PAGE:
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6 Jun 2009 / Julie

last one out, get the lights /or closing time customer service

Last night, after a very successful dress rehearsal for tonight’s dance recital i went to Weis (a grocery store i hadn’t heard of until i moved further into Maryland) to pick up a slice of cake to share with the bf. Now, for our regular groceries, especially produce, deli items, and fresh meats, we’ve already put this store on our banned list as the produce isn’t that fresh, the deli staff inform you of their gastointestinal distresses and other bodily woes while taking forever to slice your items, and the meats never seem to be in stock. But for a small slice of cake, this store was the most convienient.

I walked in about 30 minutes before closing and they had one register open. All 4 self checkouts had already been closed. The guy being checked out in front of me was a staff member with an entirely full cart. The woman ringing him up was taking her time.

Not only did it take me 10 minutes to finish getting checked out (the woman had trouble ringing up my managers special 50% off cake), they had a security guy manually open and close the doors behind me when i came and left. Half the lights were already out in the store and there were staff members waiting around to leave.

I understand the subtleties of body language when you’re trying to get someone to leave (or you’re trying to leave). You stand up, walk towards the door, maybe turn the lights out. But that’s a person to person technique; businesses should never make their customers feel unwelcome, unwanted, or *gasp* rushed. I am aware there’s a time and a place for these things, like when it’s already past closing time and there’s *that guy* still picking out his bananas, but normally, no one should feel rushed.

Had even just one self checkout been open, i’d have been in and out of there in under 5 minutes and I might not have noticed the light and staff situation. But, there i was, waiting in line, looking around.  I don’t know how long it takes to shut down a self check out but you’d think that would be one of the last things you’d shut off since you don’t need a person to man it, and a lot of the business i’ve ever seen at grocery stores near closing are people getting one or two items.

I might have understood all this had i walked in at 5 of 10, but there was a good half hour left before they should have started cleaning up and closing down.

The few summers i worked in a family owned and operated deli/convenience store, we closed at 10. But closing at 10 doesn’t mean staff leave at 10. It means we close and lock the doors to customers and then start the closing rituals. When everyone did their part, we were out in 20 minutes.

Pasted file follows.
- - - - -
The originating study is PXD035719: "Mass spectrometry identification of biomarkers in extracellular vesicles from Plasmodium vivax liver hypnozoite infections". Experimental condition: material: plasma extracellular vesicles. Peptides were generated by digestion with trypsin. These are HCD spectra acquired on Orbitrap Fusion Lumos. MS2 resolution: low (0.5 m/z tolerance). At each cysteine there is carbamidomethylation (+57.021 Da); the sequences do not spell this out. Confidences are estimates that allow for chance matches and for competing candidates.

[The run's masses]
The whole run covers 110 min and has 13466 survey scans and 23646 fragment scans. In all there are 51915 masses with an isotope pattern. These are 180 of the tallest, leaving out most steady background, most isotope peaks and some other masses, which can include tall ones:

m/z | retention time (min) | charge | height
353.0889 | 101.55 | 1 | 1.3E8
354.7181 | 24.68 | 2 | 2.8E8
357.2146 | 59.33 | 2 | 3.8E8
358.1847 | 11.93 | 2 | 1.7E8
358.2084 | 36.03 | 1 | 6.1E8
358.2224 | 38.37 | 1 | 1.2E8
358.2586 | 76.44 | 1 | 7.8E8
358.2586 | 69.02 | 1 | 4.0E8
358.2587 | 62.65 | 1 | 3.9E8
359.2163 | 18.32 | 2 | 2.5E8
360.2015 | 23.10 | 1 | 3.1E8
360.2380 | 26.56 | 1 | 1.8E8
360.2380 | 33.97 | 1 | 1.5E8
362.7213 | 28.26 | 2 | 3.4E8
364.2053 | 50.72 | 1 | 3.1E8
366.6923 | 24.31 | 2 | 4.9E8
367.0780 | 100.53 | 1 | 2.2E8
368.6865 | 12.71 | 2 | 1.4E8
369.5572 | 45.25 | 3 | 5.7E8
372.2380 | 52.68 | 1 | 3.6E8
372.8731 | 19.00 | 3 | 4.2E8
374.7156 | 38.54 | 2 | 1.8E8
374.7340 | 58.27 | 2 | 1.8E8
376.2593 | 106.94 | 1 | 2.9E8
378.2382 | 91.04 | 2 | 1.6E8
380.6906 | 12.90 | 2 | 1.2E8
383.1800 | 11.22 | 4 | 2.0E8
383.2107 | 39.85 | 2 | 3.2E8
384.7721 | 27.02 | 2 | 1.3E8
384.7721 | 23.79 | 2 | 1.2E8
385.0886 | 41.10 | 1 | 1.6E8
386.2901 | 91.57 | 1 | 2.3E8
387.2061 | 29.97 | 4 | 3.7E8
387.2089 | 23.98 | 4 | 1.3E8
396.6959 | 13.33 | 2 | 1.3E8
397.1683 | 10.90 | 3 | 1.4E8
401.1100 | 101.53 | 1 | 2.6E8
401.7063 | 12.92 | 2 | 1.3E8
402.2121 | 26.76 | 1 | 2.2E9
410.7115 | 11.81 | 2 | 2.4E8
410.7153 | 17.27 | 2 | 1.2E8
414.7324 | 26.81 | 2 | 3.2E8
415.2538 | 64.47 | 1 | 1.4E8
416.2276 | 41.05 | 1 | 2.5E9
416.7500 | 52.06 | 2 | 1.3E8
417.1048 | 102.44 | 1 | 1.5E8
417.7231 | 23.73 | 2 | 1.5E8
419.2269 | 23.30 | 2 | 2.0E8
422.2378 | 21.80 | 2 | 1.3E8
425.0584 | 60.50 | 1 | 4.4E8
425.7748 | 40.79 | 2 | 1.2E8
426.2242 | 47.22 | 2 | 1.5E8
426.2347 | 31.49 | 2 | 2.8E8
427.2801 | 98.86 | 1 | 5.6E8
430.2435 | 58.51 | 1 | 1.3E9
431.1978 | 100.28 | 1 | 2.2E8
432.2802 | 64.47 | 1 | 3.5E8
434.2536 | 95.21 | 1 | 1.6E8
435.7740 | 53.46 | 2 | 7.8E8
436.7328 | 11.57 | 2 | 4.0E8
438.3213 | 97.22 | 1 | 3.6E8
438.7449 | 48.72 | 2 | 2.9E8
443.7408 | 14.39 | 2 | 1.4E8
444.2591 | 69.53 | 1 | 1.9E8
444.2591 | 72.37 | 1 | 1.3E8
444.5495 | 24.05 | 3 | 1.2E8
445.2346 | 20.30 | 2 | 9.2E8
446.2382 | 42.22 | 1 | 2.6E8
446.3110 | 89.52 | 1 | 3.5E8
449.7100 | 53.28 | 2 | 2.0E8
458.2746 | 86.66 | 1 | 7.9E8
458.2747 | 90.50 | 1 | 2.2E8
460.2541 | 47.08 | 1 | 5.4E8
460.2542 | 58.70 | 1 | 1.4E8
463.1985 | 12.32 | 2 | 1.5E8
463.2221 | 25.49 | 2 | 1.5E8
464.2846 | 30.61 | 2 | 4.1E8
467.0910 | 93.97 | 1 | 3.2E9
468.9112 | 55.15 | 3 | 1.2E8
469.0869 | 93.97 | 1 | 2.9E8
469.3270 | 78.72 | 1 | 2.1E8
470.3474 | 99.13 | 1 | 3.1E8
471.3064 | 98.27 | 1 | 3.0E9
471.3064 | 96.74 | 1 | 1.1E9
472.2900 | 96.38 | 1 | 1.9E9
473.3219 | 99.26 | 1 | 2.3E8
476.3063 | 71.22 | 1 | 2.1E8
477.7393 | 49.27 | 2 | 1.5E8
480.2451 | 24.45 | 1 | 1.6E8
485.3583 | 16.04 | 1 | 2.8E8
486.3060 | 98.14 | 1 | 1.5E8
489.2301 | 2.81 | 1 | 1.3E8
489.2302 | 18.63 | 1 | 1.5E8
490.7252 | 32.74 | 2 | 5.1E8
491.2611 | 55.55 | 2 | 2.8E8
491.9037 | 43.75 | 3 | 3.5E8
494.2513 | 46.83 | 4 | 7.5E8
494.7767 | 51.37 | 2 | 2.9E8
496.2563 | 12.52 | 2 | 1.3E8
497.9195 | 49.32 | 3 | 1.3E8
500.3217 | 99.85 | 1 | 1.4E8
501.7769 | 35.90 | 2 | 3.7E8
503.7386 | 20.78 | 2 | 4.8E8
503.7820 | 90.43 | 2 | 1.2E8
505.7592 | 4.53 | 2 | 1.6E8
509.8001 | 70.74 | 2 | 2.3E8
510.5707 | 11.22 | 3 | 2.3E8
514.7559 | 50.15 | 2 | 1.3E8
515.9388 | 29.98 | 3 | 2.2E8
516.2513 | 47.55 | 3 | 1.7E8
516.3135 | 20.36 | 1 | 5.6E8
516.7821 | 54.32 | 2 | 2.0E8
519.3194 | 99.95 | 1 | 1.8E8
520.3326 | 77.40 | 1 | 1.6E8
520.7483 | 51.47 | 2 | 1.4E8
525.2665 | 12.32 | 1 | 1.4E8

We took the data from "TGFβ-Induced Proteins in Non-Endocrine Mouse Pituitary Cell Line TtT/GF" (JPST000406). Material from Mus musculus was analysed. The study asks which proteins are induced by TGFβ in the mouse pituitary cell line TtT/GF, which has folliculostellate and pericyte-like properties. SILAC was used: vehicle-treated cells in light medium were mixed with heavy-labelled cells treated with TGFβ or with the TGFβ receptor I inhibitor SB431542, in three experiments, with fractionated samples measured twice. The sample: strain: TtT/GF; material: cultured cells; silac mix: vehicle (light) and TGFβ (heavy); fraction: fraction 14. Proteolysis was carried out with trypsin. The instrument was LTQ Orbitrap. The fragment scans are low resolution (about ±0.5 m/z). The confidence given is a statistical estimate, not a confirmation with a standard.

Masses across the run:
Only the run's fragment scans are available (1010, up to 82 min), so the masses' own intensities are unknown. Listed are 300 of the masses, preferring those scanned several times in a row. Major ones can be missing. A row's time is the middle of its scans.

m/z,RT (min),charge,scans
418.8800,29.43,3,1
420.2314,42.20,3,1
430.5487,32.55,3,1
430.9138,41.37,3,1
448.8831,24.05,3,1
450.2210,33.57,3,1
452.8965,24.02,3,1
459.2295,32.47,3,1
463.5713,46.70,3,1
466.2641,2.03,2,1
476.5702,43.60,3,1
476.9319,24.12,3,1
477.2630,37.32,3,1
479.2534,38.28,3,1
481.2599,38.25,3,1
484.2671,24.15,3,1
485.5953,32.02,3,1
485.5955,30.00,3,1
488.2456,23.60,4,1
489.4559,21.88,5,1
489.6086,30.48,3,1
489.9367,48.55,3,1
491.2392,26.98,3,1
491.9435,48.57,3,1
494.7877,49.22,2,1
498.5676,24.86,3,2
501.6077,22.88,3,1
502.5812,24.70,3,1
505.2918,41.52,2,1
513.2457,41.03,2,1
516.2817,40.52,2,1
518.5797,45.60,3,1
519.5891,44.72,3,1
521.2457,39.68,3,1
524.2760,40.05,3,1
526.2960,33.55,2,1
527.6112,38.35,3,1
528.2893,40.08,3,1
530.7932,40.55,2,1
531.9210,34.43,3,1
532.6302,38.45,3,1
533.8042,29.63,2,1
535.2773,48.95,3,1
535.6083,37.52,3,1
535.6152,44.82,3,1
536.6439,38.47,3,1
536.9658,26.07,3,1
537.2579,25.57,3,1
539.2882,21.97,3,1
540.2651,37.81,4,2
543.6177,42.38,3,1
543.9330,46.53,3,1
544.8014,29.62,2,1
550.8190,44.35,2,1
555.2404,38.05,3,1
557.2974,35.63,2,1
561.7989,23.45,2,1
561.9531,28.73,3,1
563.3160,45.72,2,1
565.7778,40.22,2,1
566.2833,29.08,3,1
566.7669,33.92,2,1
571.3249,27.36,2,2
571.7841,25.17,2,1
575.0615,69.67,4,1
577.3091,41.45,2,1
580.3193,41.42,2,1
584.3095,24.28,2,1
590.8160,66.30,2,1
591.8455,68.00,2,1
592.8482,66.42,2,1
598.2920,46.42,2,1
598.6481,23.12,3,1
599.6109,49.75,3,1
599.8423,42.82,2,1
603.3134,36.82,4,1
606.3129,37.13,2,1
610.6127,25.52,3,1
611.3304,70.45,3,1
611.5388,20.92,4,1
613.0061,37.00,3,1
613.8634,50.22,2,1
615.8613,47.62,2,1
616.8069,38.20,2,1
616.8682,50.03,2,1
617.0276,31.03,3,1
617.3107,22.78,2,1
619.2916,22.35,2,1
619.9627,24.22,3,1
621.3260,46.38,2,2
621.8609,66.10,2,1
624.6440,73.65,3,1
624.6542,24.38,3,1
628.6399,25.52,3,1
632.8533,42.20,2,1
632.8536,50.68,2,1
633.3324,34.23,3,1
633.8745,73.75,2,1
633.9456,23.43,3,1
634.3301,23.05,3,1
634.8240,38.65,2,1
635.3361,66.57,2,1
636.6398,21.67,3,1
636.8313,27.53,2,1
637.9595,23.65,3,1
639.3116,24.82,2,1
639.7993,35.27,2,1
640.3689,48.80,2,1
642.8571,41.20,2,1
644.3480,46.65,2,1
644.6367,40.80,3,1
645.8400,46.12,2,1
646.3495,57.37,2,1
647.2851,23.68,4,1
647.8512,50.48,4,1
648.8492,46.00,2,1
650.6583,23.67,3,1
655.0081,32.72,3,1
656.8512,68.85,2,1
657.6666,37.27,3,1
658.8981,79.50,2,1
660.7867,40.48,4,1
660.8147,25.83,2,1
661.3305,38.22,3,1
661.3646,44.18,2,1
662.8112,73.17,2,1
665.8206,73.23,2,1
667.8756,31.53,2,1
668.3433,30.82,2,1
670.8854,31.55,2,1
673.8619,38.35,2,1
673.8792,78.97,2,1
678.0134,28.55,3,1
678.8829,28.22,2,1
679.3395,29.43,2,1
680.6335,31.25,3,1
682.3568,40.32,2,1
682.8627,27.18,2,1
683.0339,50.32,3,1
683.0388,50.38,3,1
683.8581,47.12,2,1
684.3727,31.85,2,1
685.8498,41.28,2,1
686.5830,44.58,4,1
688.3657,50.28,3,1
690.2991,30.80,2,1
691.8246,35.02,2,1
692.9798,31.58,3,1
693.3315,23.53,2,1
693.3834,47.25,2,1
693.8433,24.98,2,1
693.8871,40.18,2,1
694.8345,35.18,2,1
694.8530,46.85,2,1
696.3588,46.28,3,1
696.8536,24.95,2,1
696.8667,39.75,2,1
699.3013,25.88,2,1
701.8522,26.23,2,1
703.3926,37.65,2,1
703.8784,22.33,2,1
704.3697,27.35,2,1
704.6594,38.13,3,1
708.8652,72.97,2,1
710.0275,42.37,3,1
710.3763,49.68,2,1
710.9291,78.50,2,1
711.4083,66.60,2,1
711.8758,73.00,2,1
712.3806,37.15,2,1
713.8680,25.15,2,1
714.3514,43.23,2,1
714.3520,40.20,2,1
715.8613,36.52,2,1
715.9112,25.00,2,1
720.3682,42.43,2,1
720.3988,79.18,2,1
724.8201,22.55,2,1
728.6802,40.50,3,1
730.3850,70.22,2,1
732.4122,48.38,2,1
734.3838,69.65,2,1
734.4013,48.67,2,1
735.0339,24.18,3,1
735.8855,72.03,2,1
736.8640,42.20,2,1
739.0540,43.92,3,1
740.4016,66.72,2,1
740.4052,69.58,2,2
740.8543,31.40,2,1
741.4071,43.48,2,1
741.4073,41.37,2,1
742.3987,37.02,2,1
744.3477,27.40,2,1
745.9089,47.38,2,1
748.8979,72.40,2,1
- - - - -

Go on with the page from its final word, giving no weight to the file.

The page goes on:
If anyone had done their part last night instead of standing around, i’m sure someone would have noticed that there were 5 people with only a few items stuck behind Full Cart Guy and rung us up at another register, which i’m sure they had open because you shouldn’t just leave one register of that many open in case something happens and prolongs the experience for everyone.

What’s the moral of the story?

Don’t close up shop until after you’re closed to customers.

While you’re open, your only job is to be welcoming to customers, get them what they need, and, if you’re a profit-driven organization, take their money and get them on their way without rushing them. There should be no point in your time open that you are making a customer’s experience any less valuable, efficient, or welcoming- no matter when they came in.

If your focus is on staff instead of customers, and you want to be able to send staff home at 10pm, close your doors at 9.30 (or however long it takes to close things up). I dont think it’s rocket science.

I do understand there is a pre-closing ritual. I worked in a small deli, not a large grocery store and i’m sure our process was much shorter- we only had 3 slicers to clean, etc. But you should always keep in mind your customers when pre-closing. Yes, close up the deli 30 mins before. Yes, close most of your registers. Things that take a while can be done in advance. But it’s the little things that make so much difference that can be done last. Like closing a self checkout, or turning off the lights.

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